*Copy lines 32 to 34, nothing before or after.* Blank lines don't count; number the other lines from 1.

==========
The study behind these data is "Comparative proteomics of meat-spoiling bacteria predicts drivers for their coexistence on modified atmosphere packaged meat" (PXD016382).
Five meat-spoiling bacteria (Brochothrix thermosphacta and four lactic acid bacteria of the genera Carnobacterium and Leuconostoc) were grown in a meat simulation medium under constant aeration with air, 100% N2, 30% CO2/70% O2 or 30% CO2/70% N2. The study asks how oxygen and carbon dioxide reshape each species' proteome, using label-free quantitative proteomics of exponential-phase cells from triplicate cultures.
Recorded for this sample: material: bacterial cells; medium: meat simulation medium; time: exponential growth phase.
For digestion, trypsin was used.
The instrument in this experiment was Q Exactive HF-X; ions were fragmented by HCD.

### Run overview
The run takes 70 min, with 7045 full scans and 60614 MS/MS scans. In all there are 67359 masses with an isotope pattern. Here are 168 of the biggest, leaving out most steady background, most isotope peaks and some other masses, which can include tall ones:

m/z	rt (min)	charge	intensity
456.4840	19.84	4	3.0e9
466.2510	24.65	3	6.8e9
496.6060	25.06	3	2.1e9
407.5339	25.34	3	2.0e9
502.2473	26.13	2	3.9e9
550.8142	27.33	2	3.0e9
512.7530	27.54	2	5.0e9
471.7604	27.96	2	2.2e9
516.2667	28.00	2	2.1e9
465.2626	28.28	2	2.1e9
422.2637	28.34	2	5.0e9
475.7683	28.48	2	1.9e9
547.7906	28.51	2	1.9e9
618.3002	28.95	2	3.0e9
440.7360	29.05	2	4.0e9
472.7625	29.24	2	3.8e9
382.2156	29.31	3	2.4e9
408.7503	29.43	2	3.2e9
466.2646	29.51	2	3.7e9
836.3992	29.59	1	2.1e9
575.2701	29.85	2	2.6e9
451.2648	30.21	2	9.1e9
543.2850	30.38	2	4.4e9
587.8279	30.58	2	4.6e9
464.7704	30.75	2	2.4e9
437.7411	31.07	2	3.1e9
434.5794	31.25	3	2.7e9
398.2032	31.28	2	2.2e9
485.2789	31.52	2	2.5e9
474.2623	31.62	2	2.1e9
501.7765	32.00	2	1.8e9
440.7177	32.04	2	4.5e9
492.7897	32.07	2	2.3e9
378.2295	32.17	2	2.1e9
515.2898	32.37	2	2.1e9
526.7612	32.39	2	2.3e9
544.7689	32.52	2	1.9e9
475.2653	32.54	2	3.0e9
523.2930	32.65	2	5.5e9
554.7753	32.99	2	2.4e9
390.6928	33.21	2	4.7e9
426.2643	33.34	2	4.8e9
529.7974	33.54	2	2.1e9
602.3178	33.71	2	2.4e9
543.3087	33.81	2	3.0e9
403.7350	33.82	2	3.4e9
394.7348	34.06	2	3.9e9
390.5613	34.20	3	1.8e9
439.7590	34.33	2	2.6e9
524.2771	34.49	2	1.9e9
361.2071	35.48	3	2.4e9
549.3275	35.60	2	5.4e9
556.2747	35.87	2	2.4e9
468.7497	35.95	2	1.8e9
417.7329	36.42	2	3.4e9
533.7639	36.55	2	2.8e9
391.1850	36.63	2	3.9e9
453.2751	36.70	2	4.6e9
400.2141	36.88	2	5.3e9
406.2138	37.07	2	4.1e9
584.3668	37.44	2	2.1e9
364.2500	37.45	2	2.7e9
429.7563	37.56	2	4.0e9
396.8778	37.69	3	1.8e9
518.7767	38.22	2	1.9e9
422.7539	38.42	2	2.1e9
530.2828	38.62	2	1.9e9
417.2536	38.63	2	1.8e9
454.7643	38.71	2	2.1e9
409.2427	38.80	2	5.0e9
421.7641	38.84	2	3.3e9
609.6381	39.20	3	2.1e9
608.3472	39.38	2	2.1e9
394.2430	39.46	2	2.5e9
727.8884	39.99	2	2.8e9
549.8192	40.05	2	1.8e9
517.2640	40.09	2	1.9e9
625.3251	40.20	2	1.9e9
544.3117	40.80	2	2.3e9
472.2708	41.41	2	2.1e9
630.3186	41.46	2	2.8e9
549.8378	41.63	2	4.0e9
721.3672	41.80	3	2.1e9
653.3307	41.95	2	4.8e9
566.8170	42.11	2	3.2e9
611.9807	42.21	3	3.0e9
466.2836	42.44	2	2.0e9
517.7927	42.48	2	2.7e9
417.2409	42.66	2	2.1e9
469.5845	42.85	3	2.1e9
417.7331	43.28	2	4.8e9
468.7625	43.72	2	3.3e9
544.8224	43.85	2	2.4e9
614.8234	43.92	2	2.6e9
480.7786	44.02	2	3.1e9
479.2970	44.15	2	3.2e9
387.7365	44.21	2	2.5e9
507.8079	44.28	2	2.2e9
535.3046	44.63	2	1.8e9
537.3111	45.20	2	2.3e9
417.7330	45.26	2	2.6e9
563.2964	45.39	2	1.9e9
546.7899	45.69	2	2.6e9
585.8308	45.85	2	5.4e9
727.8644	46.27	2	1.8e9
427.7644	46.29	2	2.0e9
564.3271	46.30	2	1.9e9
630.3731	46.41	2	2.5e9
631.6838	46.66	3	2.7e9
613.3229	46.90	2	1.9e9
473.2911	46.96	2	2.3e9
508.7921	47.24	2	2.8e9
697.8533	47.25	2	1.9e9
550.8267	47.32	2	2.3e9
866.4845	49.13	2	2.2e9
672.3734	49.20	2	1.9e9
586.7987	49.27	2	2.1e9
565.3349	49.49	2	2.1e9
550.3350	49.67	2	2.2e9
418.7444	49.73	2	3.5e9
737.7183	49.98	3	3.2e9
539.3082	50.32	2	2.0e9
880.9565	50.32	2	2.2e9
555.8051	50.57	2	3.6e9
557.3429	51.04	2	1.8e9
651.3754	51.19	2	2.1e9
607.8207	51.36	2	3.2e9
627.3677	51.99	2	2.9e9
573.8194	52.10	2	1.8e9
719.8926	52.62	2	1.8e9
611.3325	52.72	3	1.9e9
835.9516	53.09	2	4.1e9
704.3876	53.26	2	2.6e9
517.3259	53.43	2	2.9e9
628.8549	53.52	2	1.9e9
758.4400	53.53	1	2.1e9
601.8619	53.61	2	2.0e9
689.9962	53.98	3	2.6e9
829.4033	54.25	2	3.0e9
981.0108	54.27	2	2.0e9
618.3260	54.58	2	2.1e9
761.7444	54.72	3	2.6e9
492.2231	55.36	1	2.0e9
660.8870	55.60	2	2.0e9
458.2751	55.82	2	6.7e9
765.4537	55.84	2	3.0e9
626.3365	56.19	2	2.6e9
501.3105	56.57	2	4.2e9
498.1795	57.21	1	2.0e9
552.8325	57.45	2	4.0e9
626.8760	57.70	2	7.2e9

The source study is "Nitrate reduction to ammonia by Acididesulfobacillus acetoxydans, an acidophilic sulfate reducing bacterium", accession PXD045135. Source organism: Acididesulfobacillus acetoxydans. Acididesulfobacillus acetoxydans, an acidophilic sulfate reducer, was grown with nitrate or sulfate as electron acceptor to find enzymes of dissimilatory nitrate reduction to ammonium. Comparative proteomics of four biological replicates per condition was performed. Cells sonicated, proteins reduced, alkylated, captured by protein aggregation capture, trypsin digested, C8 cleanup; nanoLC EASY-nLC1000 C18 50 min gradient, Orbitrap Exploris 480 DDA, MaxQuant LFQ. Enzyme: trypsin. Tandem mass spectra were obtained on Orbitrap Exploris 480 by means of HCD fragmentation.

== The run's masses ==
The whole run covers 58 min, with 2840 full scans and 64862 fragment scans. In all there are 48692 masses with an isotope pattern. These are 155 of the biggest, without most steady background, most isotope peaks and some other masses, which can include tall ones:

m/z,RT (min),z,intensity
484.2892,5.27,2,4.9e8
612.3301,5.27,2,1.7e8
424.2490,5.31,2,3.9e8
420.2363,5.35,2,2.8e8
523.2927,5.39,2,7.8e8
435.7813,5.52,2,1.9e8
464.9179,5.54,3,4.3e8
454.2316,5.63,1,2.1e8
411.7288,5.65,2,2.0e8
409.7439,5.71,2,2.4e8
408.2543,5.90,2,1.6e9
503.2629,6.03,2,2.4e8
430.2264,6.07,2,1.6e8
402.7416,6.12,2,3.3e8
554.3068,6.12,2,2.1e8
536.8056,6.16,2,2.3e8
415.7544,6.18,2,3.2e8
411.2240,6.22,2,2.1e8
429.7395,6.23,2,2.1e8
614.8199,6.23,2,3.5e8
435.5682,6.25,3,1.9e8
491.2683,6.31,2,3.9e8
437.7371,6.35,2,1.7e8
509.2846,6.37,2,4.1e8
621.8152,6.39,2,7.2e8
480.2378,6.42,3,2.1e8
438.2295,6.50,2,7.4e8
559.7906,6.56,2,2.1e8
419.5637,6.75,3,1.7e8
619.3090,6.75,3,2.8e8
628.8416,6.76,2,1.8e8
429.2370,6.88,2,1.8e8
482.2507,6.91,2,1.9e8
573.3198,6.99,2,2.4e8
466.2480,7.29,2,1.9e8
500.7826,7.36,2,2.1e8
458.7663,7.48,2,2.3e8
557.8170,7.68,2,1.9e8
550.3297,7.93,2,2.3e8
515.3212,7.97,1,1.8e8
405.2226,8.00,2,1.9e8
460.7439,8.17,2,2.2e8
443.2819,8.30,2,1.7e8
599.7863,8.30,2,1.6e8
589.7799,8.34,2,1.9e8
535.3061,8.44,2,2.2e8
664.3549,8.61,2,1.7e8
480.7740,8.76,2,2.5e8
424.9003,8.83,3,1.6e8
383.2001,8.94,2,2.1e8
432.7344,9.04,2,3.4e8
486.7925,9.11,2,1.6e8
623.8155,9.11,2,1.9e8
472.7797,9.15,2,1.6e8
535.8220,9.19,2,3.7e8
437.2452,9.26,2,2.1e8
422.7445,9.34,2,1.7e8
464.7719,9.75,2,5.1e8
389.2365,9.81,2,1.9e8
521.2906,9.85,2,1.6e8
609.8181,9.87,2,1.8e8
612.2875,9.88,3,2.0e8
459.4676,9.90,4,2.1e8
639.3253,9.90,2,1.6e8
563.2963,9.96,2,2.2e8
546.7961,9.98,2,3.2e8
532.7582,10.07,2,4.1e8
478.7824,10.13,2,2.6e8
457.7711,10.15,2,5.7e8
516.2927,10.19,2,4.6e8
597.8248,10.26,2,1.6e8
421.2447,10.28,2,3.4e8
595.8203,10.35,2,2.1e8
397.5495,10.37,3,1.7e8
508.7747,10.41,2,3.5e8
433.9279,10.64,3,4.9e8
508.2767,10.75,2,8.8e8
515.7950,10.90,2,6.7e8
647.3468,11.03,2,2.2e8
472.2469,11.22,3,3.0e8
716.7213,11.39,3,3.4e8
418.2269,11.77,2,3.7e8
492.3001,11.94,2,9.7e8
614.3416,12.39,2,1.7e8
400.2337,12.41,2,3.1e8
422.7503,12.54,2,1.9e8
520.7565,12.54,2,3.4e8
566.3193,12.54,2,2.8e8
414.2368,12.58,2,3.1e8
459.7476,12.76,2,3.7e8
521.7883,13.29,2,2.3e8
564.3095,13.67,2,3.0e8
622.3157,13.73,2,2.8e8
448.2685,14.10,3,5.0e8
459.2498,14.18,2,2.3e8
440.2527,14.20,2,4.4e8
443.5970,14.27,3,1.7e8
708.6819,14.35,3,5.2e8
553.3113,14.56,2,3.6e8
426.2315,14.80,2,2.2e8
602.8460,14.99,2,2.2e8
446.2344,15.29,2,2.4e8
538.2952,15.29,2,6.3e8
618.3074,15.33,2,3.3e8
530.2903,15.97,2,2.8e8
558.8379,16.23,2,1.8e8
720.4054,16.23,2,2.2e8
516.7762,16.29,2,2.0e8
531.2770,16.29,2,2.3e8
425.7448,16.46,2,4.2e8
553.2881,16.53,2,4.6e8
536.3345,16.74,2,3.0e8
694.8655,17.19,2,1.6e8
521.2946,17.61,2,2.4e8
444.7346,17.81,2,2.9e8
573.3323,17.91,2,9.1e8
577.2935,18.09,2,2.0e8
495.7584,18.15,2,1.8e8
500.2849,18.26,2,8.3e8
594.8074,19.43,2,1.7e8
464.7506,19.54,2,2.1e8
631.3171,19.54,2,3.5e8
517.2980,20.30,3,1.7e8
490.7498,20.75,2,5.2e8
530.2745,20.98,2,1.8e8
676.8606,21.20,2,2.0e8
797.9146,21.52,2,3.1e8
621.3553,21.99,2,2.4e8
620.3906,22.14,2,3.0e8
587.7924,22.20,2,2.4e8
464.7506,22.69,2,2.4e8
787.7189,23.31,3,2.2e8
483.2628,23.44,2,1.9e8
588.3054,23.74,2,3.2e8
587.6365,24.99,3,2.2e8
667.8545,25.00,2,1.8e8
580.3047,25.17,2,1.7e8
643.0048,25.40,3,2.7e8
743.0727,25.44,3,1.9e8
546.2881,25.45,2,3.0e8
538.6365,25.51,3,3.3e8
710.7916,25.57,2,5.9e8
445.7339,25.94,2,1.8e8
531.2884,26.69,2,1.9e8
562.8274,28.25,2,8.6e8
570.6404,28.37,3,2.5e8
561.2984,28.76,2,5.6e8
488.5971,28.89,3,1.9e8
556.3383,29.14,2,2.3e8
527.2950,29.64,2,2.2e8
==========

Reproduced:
587.8279	30.58	2	4.6e9
464.7704	30.75	2	2.4e9
437.7411	31.07	2	3.1e9